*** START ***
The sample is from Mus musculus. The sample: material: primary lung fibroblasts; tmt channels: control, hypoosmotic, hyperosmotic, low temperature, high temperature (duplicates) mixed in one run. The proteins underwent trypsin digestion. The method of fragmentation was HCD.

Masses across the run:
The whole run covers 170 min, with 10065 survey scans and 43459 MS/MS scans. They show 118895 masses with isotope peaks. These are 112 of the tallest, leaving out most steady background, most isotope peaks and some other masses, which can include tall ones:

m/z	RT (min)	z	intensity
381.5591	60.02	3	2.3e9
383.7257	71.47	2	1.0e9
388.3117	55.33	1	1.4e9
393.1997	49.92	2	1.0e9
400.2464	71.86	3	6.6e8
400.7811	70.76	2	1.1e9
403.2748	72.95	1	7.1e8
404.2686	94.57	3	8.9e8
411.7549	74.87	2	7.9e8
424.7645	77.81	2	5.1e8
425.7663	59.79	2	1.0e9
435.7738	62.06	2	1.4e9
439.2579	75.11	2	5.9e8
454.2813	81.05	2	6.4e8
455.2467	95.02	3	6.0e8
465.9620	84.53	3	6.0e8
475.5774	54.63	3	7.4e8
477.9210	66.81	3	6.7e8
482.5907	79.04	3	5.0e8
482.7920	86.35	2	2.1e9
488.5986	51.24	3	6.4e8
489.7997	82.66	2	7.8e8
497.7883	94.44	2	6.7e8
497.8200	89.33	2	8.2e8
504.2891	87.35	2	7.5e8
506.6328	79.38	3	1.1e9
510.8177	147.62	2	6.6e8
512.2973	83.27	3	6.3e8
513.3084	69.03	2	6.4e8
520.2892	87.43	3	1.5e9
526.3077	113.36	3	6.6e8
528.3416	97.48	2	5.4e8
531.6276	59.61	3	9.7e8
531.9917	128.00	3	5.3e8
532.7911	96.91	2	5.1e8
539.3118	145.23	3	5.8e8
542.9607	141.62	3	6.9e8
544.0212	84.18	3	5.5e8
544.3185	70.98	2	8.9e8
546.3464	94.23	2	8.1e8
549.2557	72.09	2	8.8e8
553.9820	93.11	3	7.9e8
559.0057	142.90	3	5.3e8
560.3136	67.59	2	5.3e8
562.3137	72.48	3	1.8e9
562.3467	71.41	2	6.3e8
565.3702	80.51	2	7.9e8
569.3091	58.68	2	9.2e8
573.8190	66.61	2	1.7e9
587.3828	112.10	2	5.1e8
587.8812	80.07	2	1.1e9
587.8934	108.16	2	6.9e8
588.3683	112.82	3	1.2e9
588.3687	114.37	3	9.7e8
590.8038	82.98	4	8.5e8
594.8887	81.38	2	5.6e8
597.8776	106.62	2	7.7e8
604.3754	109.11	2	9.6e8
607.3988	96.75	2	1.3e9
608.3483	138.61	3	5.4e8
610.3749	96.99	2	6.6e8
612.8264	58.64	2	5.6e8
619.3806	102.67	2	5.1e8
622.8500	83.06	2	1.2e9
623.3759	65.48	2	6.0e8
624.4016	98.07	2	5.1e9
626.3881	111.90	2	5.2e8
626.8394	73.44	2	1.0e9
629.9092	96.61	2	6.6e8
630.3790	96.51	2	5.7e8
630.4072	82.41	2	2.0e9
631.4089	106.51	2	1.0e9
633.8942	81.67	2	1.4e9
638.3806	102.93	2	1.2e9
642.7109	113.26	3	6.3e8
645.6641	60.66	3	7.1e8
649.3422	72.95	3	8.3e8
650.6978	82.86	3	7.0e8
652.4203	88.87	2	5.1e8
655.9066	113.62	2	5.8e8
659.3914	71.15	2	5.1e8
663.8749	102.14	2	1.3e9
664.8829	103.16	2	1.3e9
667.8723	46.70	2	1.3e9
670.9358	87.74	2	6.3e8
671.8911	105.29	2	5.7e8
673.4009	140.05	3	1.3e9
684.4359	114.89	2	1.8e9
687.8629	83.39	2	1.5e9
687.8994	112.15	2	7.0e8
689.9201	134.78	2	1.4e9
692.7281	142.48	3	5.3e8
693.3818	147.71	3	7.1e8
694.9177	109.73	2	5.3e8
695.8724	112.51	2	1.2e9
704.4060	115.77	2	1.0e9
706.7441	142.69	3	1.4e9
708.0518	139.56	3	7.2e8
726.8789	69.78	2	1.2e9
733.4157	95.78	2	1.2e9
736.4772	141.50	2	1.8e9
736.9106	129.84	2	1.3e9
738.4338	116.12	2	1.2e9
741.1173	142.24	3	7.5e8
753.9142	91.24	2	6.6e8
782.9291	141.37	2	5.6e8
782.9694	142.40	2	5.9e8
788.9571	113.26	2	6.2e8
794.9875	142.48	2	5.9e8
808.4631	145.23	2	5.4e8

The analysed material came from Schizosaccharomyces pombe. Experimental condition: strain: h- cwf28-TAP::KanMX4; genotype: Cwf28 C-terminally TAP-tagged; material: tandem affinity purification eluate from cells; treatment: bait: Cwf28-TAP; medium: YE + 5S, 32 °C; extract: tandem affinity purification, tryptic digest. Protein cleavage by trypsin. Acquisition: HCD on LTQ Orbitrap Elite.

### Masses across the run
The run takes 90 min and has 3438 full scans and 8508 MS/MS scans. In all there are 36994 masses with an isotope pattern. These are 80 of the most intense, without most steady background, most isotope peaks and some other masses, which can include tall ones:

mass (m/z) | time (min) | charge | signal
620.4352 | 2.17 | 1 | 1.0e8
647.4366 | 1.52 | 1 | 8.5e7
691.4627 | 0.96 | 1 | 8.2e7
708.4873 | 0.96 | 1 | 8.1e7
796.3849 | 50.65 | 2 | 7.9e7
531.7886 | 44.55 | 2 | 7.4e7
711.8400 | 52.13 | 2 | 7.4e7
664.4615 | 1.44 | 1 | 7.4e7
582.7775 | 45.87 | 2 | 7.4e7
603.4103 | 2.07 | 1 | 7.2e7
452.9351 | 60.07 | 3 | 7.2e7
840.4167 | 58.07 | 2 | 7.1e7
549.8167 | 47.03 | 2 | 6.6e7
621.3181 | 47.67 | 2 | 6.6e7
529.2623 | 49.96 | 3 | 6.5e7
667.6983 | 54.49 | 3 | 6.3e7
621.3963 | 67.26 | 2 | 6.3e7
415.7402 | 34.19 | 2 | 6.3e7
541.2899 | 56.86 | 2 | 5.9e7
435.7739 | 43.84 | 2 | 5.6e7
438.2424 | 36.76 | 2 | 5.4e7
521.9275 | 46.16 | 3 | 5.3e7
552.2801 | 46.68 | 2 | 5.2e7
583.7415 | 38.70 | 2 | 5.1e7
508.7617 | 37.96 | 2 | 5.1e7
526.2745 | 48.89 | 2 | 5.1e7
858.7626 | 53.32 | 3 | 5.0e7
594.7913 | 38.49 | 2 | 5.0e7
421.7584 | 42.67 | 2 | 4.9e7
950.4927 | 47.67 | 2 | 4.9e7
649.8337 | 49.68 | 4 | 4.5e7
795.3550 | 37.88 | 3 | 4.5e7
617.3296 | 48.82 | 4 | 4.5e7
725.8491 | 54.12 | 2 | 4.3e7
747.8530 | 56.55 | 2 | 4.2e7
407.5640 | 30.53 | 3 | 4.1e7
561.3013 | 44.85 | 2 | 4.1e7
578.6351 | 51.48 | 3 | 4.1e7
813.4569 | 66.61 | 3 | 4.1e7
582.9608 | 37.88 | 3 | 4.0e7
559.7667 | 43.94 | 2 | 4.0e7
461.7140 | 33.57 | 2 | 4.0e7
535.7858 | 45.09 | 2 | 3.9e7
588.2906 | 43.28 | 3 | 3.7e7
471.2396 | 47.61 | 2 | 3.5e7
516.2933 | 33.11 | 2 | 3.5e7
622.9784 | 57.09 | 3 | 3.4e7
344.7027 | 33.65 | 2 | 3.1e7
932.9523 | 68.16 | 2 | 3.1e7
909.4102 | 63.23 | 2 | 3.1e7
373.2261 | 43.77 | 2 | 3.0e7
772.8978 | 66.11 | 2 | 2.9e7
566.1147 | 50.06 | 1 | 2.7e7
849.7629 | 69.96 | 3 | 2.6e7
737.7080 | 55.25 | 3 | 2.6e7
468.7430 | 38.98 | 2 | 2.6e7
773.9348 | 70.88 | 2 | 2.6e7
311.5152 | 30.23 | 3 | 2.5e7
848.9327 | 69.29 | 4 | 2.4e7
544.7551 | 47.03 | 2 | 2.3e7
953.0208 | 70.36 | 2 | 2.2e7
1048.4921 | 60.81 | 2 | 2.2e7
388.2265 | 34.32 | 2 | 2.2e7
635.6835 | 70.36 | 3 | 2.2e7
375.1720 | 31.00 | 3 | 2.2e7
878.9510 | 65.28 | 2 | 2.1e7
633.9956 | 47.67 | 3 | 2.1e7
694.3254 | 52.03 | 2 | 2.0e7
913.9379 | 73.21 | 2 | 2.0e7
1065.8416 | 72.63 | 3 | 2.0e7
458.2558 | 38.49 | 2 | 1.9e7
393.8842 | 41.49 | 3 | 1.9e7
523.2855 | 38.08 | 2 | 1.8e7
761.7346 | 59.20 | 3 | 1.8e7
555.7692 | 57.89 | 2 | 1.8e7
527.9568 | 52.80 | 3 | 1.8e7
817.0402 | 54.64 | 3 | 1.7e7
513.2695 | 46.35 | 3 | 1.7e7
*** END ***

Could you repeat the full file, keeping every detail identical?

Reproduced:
The sample is from Mus musculus. The sample: material: primary lung fibroblasts; tmt channels: control, hypoosmotic, hyperosmotic, low temperature, high temperature (duplicates) mixed in one run. The proteins underwent trypsin digestion. The method of fragmentation was HCD.

Masses across the run:
The whole run covers 170 min, with 10065 survey scans and 43459 MS/MS scans. They show 118895 masses with isotope peaks. These are 112 of the tallest, leaving out most steady background, most isotope peaks and some other masses, which can include tall ones:

m/z	RT (min)	z	intensity
381.5591	60.02	3	2.3e9
383.7257	71.47	2	1.0e9
388.3117	55.33	1	1.4e9
393.1997	49.92	2	1.0e9
400.2464	71.86	3	6.6e8
400.7811	70.76	2	1.1e9
403.2748	72.95	1	7.1e8
404.2686	94.57	3	8.9e8
411.7549	74.87	2	7.9e8
424.7645	77.81	2	5.1e8
425.7663	59.79	2	1.0e9
435.7738	62.06	2	1.4e9
439.2579	75.11	2	5.9e8
454.2813	81.05	2	6.4e8
455.2467	95.02	3	6.0e8
465.9620	84.53	3	6.0e8
475.5774	54.63	3	7.4e8
477.9210	66.81	3	6.7e8
482.5907	79.04	3	5.0e8
482.7920	86.35	2	2.1e9
488.5986	51.24	3	6.4e8
489.7997	82.66	2	7.8e8
497.7883	94.44	2	6.7e8
497.8200	89.33	2	8.2e8
504.2891	87.35	2	7.5e8
506.6328	79.38	3	1.1e9
510.8177	147.62	2	6.6e8
512.2973	83.27	3	6.3e8
513.3084	69.03	2	6.4e8
520.2892	87.43	3	1.5e9
526.3077	113.36	3	6.6e8
528.3416	97.48	2	5.4e8
531.6276	59.61	3	9.7e8
531.9917	128.00	3	5.3e8
532.7911	96.91	2	5.1e8
539.3118	145.23	3	5.8e8
542.9607	141.62	3	6.9e8
544.0212	84.18	3	5.5e8
544.3185	70.98	2	8.9e8
546.3464	94.23	2	8.1e8
549.2557	72.09	2	8.8e8
553.9820	93.11	3	7.9e8
559.0057	142.90	3	5.3e8
560.3136	67.59	2	5.3e8
562.3137	72.48	3	1.8e9
562.3467	71.41	2	6.3e8
565.3702	80.51	2	7.9e8
569.3091	58.68	2	9.2e8
573.8190	66.61	2	1.7e9
587.3828	112.10	2	5.1e8
587.8812	80.07	2	1.1e9
587.8934	108.16	2	6.9e8
588.3683	112.82	3	1.2e9
588.3687	114.37	3	9.7e8
590.8038	82.98	4	8.5e8
594.8887	81.38	2	5.6e8
597.8776	106.62	2	7.7e8
604.3754	109.11	2	9.6e8
607.3988	96.75	2	1.3e9
608.3483	138.61	3	5.4e8
610.3749	96.99	2	6.6e8
612.8264	58.64	2	5.6e8
619.3806	102.67	2	5.1e8
622.8500	83.06	2	1.2e9
623.3759	65.48	2	6.0e8
624.4016	98.07	2	5.1e9
626.3881	111.90	2	5.2e8
626.8394	73.44	2	1.0e9
629.9092	96.61	2	6.6e8
630.3790	96.51	2	5.7e8
630.4072	82.41	2	2.0e9
631.4089	106.51	2	1.0e9
633.8942	81.67	2	1.4e9
638.3806	102.93	2	1.2e9
642.7109	113.26	3	6.3e8
645.6641	60.66	3	7.1e8
649.3422	72.95	3	8.3e8
650.6978	82.86	3	7.0e8
652.4203	88.87	2	5.1e8
655.9066	113.62	2	5.8e8
659.3914	71.15	2	5.1e8
663.8749	102.14	2	1.3e9
664.8829	103.16	2	1.3e9
667.8723	46.70	2	1.3e9
670.9358	87.74	2	6.3e8
671.8911	105.29	2	5.7e8
673.4009	140.05	3	1.3e9
684.4359	114.89	2	1.8e9
687.8629	83.39	2	1.5e9
687.8994	112.15	2	7.0e8
689.9201	134.78	2	1.4e9
692.7281	142.48	3	5.3e8
693.3818	147.71	3	7.1e8
694.9177	109.73	2	5.3e8
695.8724	112.51	2	1.2e9
704.4060	115.77	2	1.0e9
706.7441	142.69	3	1.4e9
708.0518	139.56	3	7.2e8
726.8789	69.78	2	1.2e9
733.4157	95.78	2	1.2e9
736.4772	141.50	2	1.8e9
736.9106	129.84	2	1.3e9
738.4338	116.12	2	1.2e9
741.1173	142.24	3	7.5e8
753.9142	91.24	2	6.6e8
782.9291	141.37	2	5.6e8
782.9694	142.40	2	5.9e8
788.9571	113.26	2	6.2e8
794.9875	142.48	2	5.9e8
808.4631	145.23	2	5.4e8

The analysed material came from Schizosaccharomyces pombe. Experimental condition: strain: h- cwf28-TAP::KanMX4; genotype: Cwf28 C-terminally TAP-tagged; material: tandem affinity purification eluate from cells; treatment: bait: Cwf28-TAP; medium: YE + 5S, 32 °C; extract: tandem affinity purification, tryptic digest. Protein cleavage by trypsin. Acquisition: HCD on LTQ Orbitrap Elite.

### Masses across the run
The run takes 90 min and has 3438 full scans and 8508 MS/MS scans. In all there are 36994 masses with an isotope pattern. These are 80 of the most intense, without most steady background, most isotope peaks and some other masses, which can include tall ones:

mass (m/z) | time (min) | charge | signal
620.4352 | 2.17 | 1 | 1.0e8
647.4366 | 1.52 | 1 | 8.5e7
691.4627 | 0.96 | 1 | 8.2e7
708.4873 | 0.96 | 1 | 8.1e7
796.3849 | 50.65 | 2 | 7.9e7
531.7886 | 44.55 | 2 | 7.4e7
711.8400 | 52.13 | 2 | 7.4e7
664.4615 | 1.44 | 1 | 7.4e7
582.7775 | 45.87 | 2 | 7.4e7
603.4103 | 2.07 | 1 | 7.2e7
452.9351 | 60.07 | 3 | 7.2e7
840.4167 | 58.07 | 2 | 7.1e7
549.8167 | 47.03 | 2 | 6.6e7
621.3181 | 47.67 | 2 | 6.6e7
529.2623 | 49.96 | 3 | 6.5e7
667.6983 | 54.49 | 3 | 6.3e7
621.3963 | 67.26 | 2 | 6.3e7
415.7402 | 34.19 | 2 | 6.3e7
541.2899 | 56.86 | 2 | 5.9e7
435.7739 | 43.84 | 2 | 5.6e7
438.2424 | 36.76 | 2 | 5.4e7
521.9275 | 46.16 | 3 | 5.3e7
552.2801 | 46.68 | 2 | 5.2e7
583.7415 | 38.70 | 2 | 5.1e7
508.7617 | 37.96 | 2 | 5.1e7
526.2745 | 48.89 | 2 | 5.1e7
858.7626 | 53.32 | 3 | 5.0e7
594.7913 | 38.49 | 2 | 5.0e7
421.7584 | 42.67 | 2 | 4.9e7
950.4927 | 47.67 | 2 | 4.9e7
649.8337 | 49.68 | 4 | 4.5e7
795.3550 | 37.88 | 3 | 4.5e7
617.3296 | 48.82 | 4 | 4.5e7
725.8491 | 54.12 | 2 | 4.3e7
747.8530 | 56.55 | 2 | 4.2e7
407.5640 | 30.53 | 3 | 4.1e7
561.3013 | 44.85 | 2 | 4.1e7
578.6351 | 51.48 | 3 | 4.1e7
813.4569 | 66.61 | 3 | 4.1e7
582.9608 | 37.88 | 3 | 4.0e7
559.7667 | 43.94 | 2 | 4.0e7
461.7140 | 33.57 | 2 | 4.0e7
535.7858 | 45.09 | 2 | 3.9e7
588.2906 | 43.28 | 3 | 3.7e7
471.2396 | 47.61 | 2 | 3.5e7
516.2933 | 33.11 | 2 | 3.5e7
622.9784 | 57.09 | 3 | 3.4e7
344.7027 | 33.65 | 2 | 3.1e7
932.9523 | 68.16 | 2 | 3.1e7
909.4102 | 63.23 | 2 | 3.1e7
373.2261 | 43.77 | 2 | 3.0e7
772.8978 | 66.11 | 2 | 2.9e7
566.1147 | 50.06 | 1 | 2.7e7
849.7629 | 69.96 | 3 | 2.6e7
737.7080 | 55.25 | 3 | 2.6e7
468.7430 | 38.98 | 2 | 2.6e7
773.9348 | 70.88 | 2 | 2.6e7
311.5152 | 30.23 | 3 | 2.5e7
848.9327 | 69.29 | 4 | 2.4e7
544.7551 | 47.03 | 2 | 2.3e7
953.0208 | 70.36 | 2 | 2.2e7
1048.4921 | 60.81 | 2 | 2.2e7
388.2265 | 34.32 | 2 | 2.2e7
635.6835 | 70.36 | 3 | 2.2e7
375.1720 | 31.00 | 3 | 2.2e7
878.9510 | 65.28 | 2 | 2.1e7
633.9956 | 47.67 | 3 | 2.1e7
694.3254 | 52.03 | 2 | 2.0e7
913.9379 | 73.21 | 2 | 2.0e7
1065.8416 | 72.63 | 3 | 2.0e7
458.2558 | 38.49 | 2 | 1.9e7
393.8842 | 41.49 | 3 | 1.9e7
523.2855 | 38.08 | 2 | 1.8e7
761.7346 | 59.20 | 3 | 1.8e7
555.7692 | 57.89 | 2 | 1.8e7
527.9568 | 52.80 | 3 | 1.8e7
817.0402 | 54.64 | 3 | 1.7e7
513.2695 | 46.35 | 3 | 1.7e7